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Can J Hosp Pharm. 2012 Sep;65(5):387-93.

Does outcome reporting bias "cause" cancer? Risks associated with hidden data on Angiotensin receptor blockers.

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, BSc(Pharm), is with the Pharmacy Department, Royal Columbian Hospital, New Westminster, British Columbia.


Conflicting reports have been published regarding the influence of angiotensin receptor blockers (ARBs) on the incidence of cancer. One meta-analysis reported a 1% absolute increase in the incidence of cancer associated with ARBs over 4 years. Contrasting findings were reported in an industry-sponsored meta-analysis and in another meta-analysis, both of which showed no difference in the incidence of cancer in ARB treatment groups relative to control groups. The US Food and Drug Administration has recently asserted that evidence does not support an association between ARBs and the development of cancer. The current review compares the 3 published meta-analyses assessing the association between ARBs and cancer and shows that outcome reporting bias contributed to the conflicting results. Given the prevalence of this form of bias in the scientific literature, the processes for systematic reviews and meta-analyses are under siege, and there is an important role for health care regulators to play. If all outcome data from clinical trials were to be reported in the public domain, independent analyses could be performed and the results of industry-sponsored trials verified. Furthermore, if regulators were to mandate the publication, in the public domain, of all clinical outcomes collected in clinical trials, outcome reporting bias could be eliminated.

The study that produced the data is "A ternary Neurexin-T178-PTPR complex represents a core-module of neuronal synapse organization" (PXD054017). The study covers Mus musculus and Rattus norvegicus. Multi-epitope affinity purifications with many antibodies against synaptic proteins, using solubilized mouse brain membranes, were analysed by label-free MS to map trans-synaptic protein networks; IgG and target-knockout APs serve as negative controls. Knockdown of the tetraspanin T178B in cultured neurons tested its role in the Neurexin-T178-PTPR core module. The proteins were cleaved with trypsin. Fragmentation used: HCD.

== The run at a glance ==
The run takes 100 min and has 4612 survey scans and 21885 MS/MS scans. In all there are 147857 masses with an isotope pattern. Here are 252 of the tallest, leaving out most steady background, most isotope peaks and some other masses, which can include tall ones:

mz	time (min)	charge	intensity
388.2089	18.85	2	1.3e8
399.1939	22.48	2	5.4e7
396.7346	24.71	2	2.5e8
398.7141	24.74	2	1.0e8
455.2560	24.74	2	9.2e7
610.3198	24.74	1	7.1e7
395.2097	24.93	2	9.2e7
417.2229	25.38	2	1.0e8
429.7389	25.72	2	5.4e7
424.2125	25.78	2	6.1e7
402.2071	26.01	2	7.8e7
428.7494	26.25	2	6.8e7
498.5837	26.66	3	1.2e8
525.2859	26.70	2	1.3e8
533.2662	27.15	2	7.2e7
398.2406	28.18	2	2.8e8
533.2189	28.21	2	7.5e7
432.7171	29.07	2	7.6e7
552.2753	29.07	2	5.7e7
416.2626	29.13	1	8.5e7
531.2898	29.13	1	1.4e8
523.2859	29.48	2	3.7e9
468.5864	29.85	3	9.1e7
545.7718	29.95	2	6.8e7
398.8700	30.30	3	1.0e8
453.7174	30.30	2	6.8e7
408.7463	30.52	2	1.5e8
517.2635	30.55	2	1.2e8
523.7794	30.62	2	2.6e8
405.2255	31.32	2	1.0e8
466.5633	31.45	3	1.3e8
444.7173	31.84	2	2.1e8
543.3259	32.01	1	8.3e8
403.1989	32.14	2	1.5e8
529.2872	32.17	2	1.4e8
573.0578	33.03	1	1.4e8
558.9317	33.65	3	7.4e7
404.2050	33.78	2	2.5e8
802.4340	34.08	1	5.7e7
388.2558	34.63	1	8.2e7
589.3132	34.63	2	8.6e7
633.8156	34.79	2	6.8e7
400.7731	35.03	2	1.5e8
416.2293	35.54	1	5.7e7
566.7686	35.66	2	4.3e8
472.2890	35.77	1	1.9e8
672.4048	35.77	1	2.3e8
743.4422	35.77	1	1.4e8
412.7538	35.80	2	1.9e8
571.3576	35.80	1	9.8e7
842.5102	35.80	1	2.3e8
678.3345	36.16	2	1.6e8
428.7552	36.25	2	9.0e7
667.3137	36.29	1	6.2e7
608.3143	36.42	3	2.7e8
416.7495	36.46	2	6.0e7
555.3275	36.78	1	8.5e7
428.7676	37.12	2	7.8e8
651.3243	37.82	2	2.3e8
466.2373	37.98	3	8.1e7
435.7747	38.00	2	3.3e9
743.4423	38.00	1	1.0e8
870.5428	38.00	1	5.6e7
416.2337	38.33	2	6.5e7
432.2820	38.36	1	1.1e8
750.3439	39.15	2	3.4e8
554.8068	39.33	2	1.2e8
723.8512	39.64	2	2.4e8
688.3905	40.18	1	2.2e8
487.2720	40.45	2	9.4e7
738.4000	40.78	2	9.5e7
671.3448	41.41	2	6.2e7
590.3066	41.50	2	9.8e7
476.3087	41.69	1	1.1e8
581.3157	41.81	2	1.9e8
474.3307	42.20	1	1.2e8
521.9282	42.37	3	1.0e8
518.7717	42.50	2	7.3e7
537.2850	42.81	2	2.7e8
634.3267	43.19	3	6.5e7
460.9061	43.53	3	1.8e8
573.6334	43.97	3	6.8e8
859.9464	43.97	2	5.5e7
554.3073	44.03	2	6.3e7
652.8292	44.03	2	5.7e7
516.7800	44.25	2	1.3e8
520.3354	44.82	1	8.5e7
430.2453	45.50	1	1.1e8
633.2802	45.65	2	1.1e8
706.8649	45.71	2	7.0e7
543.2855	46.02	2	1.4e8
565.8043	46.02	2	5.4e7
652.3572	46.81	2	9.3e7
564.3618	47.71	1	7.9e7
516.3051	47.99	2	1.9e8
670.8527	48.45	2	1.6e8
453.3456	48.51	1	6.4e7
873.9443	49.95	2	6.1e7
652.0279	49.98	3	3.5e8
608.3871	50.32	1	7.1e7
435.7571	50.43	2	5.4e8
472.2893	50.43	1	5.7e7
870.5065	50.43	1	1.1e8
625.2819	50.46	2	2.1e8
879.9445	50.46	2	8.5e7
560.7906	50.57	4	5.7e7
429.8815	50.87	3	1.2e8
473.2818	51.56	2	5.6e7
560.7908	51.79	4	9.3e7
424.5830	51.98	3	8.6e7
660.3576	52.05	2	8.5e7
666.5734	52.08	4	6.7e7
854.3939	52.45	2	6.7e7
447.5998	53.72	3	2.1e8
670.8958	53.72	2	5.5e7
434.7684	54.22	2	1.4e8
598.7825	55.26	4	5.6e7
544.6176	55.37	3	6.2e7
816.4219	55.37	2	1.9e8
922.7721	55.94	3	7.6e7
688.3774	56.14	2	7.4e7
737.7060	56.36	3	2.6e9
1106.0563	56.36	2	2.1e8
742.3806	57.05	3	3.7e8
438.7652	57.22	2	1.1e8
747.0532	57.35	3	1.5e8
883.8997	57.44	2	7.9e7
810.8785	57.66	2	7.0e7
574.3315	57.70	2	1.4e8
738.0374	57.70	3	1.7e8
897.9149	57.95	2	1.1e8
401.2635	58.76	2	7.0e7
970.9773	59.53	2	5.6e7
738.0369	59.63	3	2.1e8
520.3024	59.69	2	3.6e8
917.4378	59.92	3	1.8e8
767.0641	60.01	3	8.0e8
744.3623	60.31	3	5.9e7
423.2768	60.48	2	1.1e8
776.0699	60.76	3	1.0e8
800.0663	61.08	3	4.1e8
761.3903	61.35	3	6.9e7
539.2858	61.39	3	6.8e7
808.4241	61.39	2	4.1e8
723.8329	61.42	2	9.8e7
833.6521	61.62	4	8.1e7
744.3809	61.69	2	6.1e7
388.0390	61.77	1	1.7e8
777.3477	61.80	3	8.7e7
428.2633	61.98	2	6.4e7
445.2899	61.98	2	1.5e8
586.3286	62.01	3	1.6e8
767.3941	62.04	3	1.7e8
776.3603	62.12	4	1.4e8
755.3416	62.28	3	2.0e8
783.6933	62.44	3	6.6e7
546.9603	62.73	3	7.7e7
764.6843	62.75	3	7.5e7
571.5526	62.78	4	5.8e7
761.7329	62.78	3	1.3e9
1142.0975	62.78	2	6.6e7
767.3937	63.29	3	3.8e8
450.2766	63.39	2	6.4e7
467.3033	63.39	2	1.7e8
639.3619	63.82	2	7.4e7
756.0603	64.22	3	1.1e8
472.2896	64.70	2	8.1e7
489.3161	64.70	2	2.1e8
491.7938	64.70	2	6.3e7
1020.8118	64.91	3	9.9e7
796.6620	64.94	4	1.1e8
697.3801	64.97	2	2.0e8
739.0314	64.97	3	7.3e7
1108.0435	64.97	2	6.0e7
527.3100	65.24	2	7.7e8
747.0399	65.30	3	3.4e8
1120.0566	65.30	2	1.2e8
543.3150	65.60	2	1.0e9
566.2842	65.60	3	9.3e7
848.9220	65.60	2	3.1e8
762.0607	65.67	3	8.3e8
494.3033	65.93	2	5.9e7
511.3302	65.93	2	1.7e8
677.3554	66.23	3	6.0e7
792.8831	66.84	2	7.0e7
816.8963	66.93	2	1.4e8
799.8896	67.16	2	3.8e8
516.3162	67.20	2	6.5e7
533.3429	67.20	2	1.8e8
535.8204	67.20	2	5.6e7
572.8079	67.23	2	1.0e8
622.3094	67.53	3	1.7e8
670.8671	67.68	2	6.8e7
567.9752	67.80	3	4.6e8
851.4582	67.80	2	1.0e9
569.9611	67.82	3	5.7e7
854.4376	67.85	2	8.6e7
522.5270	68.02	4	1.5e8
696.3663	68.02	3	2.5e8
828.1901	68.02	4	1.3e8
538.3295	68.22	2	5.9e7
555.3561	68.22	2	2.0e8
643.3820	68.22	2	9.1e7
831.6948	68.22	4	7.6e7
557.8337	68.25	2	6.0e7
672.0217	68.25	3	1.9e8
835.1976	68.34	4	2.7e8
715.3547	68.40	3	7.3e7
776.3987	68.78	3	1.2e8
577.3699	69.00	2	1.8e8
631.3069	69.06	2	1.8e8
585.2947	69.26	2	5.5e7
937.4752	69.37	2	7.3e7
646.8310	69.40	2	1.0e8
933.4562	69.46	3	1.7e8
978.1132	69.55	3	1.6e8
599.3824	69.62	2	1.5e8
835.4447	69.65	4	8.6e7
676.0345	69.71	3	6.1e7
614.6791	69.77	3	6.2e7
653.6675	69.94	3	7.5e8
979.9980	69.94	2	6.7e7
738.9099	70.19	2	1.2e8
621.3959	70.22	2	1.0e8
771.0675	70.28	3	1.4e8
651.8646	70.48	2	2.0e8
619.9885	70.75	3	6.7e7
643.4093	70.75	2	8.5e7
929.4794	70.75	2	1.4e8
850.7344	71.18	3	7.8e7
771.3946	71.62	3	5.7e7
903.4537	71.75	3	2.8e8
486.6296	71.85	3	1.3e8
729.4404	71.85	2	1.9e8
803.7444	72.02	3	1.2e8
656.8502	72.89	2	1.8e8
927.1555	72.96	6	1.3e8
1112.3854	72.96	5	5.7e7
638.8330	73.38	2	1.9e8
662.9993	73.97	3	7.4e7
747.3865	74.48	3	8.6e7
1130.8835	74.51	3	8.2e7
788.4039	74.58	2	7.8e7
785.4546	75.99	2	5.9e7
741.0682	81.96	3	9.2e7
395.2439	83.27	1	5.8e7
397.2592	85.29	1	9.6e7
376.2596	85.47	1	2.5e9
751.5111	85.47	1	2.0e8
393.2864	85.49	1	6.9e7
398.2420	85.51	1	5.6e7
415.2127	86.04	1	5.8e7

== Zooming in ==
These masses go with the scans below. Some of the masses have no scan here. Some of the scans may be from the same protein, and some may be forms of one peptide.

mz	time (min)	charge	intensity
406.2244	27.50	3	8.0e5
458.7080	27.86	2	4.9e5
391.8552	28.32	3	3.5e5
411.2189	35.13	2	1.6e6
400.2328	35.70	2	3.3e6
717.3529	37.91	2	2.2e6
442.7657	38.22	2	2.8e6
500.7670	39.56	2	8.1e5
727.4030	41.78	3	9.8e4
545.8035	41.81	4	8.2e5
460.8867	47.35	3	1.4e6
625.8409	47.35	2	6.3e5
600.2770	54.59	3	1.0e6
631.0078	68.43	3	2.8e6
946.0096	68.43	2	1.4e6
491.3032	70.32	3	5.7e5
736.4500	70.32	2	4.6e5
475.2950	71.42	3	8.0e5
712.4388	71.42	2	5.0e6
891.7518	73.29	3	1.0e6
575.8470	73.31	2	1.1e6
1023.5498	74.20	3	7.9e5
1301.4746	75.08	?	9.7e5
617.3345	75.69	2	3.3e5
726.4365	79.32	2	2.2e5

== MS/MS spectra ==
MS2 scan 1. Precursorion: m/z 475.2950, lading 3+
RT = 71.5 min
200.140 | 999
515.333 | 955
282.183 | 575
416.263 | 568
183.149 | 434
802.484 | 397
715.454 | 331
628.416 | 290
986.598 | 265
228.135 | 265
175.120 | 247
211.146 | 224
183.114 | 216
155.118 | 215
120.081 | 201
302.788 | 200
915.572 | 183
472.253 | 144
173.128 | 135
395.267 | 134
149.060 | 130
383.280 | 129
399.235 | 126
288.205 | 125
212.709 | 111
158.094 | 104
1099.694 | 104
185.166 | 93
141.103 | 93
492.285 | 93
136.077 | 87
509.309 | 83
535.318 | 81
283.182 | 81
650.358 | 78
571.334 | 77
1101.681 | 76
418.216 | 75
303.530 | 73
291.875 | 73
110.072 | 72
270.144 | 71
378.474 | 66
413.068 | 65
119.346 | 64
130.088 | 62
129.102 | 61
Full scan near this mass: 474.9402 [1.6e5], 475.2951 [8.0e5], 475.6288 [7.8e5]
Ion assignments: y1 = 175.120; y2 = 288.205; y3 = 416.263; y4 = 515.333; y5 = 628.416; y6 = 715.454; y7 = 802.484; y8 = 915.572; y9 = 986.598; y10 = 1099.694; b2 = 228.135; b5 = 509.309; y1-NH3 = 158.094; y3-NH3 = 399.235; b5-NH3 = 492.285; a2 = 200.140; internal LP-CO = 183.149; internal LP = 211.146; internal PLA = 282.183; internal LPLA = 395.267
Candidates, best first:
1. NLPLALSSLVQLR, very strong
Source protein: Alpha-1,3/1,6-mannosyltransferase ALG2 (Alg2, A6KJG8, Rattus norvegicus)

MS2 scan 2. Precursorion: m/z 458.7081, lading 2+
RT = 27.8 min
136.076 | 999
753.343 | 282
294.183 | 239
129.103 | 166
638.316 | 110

angiotensin receptor blockers; meta-analysis; outcome reporting bias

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